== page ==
A long-time guard at Louisiana’s infamous Angola State Prison confesses what it’s like to be the “man with the keys,” noting dolefully: “I’ve been called everything from Satan to Jesus.”
A woman obsesses about winning the lottery, shrugging off her overdue rent because she’s sure the jackpot is “as good as hers.”
A little dog confronts a bear, wanting its heavy fur coat for himself — and doesn’t relinquish his mission, even after he’s been eaten and swallowed.
An exotic dancer recounts the ugly stares she receives in a small-town supermarket — from women whose husbands she regularly entertains.
A jaded gas-station clerk finds peace in solitude after leaving her family, her lover and the comforts of home, to live on the edge of a remote mountain town.
These tales, culled from various songs by ever-wandering troubadours Mike West and Myshkin, represent a mere fraction of the couple’s extensive repertoire — both individually and as a duo (they often record and perform separately, though a good portion of their music is made together). Their respective songwriting and singing styles are abruptly distinct: Myshkin’s burns more quickly and leaves a deeper mark; the strength of her vocals is an at-times unearthly force. West, meanwhile, maintains a raffish charm even in serious songs, and an odd vehemence in his more lighthearted fare (check out, for example, the Zen mayhem of “Yard Sale” from his latest CD, 16 Easy Songs for Drill and Banjo (Binky Records, 1999)). The resulting fusion of vision works better than you might expect — works better, in fact, than the sound of most any other folk/rock duo around. Theirs is a blend as smart and self-assured as it is sweetly eccentric.
An England-born Australian who came to fame in the British band The Man from Delmonte, West traded cult stardom for back-porch pickin’ when he moved to America, where he now lives in New Orleans with Myshkin — also a veteran traveler who fronted her own band, Myshkin Impossible, before joining up with West.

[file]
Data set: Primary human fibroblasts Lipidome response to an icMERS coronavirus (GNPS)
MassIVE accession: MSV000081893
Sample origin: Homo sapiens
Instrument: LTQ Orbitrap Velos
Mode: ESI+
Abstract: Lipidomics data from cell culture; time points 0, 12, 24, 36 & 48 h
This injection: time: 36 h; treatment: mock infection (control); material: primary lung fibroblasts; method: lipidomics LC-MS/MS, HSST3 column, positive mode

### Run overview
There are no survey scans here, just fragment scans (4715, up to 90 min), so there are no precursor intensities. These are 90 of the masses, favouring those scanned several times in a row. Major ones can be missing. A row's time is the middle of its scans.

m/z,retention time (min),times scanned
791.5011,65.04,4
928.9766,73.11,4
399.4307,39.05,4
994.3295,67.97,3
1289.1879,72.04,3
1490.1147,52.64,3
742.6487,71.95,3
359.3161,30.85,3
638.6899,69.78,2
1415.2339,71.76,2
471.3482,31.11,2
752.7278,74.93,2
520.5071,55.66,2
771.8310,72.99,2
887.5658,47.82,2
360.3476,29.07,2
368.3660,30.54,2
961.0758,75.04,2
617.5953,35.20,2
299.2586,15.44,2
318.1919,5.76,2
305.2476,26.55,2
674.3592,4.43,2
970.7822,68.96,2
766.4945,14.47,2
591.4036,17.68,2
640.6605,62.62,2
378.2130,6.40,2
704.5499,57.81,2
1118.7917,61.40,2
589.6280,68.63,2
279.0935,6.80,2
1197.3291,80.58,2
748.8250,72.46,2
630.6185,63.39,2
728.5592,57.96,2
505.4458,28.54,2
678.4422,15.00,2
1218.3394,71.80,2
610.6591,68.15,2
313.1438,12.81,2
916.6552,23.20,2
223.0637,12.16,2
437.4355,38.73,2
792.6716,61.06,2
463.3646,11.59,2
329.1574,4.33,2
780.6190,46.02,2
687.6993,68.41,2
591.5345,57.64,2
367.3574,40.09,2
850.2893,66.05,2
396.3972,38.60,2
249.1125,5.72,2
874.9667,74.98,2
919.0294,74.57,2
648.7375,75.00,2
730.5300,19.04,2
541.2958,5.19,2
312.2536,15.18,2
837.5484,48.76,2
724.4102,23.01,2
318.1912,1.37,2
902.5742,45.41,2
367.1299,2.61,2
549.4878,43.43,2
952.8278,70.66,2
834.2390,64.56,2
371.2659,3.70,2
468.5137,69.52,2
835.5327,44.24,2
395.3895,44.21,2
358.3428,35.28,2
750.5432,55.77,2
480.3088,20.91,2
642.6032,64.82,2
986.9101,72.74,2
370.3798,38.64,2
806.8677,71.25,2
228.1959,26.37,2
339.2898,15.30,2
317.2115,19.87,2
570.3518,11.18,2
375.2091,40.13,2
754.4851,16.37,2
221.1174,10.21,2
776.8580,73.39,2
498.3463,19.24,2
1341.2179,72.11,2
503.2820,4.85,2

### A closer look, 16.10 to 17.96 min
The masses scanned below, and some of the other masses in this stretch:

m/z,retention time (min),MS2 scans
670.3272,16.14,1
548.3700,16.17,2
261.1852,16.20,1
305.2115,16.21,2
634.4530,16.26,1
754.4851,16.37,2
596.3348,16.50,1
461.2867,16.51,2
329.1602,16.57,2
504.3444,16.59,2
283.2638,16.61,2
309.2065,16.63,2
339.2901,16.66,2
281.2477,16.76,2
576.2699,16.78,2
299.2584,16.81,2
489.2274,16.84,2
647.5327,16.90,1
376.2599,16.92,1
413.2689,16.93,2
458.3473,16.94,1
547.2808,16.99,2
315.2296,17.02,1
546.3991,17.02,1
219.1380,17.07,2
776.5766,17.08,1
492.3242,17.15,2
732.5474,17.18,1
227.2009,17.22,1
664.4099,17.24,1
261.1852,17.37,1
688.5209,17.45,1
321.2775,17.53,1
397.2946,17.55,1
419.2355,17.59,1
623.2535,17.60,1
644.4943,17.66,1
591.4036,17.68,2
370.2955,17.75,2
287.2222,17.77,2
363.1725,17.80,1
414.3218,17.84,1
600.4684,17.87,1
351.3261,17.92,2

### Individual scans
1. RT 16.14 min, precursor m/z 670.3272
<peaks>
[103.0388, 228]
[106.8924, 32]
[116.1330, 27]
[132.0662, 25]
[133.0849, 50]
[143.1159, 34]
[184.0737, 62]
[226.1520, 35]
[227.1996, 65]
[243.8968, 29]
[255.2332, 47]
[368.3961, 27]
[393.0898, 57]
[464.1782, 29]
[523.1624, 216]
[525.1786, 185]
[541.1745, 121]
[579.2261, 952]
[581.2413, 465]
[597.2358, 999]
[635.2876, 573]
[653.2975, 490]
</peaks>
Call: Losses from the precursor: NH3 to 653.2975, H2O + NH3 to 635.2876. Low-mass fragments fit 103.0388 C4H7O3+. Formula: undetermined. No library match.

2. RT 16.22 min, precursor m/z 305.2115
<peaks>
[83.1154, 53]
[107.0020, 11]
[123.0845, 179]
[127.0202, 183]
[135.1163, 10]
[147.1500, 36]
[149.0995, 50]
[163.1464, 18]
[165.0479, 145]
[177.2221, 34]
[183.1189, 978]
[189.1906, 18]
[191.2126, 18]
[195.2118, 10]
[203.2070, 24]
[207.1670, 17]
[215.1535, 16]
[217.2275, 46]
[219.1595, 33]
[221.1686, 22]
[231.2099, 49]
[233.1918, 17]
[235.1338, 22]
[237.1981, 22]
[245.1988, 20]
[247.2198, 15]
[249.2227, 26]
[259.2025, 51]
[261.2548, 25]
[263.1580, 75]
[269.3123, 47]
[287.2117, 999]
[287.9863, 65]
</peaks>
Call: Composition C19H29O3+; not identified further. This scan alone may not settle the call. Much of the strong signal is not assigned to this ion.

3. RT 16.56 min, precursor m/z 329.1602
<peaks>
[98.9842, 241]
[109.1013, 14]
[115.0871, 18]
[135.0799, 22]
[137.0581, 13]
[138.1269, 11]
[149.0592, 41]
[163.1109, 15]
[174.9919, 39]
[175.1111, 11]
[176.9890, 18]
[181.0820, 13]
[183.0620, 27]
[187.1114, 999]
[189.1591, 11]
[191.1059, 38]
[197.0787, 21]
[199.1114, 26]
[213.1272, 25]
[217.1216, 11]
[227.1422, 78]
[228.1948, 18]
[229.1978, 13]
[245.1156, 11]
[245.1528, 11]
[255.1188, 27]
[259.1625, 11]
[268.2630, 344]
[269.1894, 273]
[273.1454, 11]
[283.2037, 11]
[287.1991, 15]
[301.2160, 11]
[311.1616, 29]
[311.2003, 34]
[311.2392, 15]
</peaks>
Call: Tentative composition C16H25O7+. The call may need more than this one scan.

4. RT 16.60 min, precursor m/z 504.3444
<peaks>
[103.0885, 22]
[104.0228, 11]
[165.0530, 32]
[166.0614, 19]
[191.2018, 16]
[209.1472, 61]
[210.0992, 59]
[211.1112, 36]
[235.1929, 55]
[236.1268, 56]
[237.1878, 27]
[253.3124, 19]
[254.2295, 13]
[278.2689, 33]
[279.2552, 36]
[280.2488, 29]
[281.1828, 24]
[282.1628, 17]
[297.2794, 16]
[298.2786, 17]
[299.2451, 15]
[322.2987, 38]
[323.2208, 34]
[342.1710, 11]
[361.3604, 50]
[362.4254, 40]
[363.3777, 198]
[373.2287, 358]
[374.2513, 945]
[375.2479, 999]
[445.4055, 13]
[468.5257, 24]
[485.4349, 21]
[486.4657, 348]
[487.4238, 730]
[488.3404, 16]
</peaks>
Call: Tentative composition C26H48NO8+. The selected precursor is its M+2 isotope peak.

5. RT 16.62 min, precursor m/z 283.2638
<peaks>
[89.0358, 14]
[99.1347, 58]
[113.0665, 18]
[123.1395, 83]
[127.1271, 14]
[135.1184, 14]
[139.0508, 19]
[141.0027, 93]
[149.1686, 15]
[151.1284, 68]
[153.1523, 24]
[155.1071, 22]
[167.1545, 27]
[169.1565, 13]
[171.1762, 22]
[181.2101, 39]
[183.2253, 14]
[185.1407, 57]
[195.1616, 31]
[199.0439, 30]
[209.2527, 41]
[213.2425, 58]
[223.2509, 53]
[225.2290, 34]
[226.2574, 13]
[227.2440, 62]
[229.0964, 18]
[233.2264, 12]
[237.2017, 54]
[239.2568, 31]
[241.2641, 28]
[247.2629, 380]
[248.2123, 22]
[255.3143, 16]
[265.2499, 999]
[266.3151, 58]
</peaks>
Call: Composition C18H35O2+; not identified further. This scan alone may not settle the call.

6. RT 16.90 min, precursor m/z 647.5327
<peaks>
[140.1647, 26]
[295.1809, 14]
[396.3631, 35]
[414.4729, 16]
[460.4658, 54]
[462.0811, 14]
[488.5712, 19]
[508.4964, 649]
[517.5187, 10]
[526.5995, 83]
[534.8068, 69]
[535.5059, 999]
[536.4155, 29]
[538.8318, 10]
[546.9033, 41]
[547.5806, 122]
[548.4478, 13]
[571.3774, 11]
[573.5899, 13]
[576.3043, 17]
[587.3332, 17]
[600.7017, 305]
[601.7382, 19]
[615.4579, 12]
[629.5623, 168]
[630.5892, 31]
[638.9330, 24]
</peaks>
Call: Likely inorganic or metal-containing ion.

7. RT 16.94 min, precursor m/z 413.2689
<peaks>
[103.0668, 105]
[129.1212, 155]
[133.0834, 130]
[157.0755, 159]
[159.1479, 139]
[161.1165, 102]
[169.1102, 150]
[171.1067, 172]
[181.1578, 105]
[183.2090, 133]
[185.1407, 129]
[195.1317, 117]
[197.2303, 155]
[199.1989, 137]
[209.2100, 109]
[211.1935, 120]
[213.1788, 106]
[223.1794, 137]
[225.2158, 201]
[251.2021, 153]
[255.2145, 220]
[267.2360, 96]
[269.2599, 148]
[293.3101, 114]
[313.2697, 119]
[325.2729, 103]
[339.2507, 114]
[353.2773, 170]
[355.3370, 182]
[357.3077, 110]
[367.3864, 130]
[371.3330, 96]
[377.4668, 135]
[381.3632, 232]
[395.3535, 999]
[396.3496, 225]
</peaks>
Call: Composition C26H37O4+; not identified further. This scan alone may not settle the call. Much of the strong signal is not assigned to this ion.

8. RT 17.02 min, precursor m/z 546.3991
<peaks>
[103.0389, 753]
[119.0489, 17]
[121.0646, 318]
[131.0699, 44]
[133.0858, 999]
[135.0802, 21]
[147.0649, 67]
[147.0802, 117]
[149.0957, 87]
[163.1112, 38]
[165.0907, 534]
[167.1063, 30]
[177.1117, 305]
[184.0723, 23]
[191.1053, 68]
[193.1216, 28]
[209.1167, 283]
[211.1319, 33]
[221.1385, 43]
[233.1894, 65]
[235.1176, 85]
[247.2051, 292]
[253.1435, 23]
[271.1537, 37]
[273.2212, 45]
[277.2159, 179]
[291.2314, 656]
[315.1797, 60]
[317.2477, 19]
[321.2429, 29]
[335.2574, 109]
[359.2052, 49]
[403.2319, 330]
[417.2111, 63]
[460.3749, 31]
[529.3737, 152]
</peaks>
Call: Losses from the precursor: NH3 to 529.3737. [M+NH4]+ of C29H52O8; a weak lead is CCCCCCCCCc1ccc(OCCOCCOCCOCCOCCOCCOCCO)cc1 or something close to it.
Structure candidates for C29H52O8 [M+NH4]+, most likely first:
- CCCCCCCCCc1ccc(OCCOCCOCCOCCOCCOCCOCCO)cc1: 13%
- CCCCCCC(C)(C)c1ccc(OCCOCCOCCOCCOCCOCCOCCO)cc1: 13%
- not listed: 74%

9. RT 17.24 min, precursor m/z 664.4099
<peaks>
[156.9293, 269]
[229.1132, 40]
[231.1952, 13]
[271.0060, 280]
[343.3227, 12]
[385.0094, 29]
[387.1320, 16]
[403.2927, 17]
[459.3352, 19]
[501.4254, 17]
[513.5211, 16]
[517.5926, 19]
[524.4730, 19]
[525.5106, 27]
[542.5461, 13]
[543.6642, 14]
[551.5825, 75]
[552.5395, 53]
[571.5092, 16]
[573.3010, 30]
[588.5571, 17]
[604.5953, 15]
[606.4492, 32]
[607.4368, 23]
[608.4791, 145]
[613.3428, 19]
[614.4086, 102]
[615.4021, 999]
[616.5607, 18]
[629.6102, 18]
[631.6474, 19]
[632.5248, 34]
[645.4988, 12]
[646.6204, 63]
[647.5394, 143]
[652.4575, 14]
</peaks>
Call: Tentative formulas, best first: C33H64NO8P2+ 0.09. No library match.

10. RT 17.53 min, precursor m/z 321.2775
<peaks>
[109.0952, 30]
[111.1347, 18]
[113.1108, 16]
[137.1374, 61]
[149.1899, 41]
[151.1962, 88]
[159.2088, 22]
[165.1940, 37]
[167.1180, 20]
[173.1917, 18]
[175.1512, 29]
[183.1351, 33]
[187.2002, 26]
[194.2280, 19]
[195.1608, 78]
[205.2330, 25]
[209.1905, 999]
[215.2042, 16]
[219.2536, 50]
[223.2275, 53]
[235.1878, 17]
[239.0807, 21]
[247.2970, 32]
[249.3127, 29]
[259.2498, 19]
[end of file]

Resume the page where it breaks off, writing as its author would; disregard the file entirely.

The couple makes New Orleans their nest for many reasons, says West, not the least being that “there’s a living history in this city, musicians who were playing in the ’50s who are still alive, still here.” Given the wealth of frank, deep-down joy invested in their music, it’s comforting to imagine this hardworking pair one day adding their names to that time-tested list.
The two are on the road much of the year. During a recent pit stop at home, West revealed in a phone interview that he must store much of his song material, camel-like, until such time as he can commit his ideas to paper.
“I have a place in the back of my head where I put songs,” he explains. “A lot of them are inspired by the people we meet in the places we go, and I keep them back there until I have some spare time and can sit down and hope that some of them come to life.”
Some of those people and places indeed came to life on West’s 16 Easy Songs for Drill and Banjo (which features Myshkin, along with a host of other musicians). One gem is “Travelin’ Salesman” (already a proven crowd-pleaser the last time the pair came through these parts). The song tells the story of a serial father from the point of view of one of his numerous offspring: “I got a sister who’s a judge/Got a sister who’s in jail/One brother is dumb as a rock/The other is at Yale/But Daddy always told us all/’All you can do is try/And you can tell me anything/Just don’t tell me no lie.'”
Not content to settle for merely one family of strings, the always inventive West likes to accompany himself on such self-rigged contraptions as the “gitjo” and the “banjouki.” The title of his new disc (coupled with the fact that he wields a drill on its cover, even if not within its songs) leaves one to ponder the sonic capabilities of America’s favorite power tool as it rests, bristling with potential, in the hands of New Orleans’ consummate musical handyman.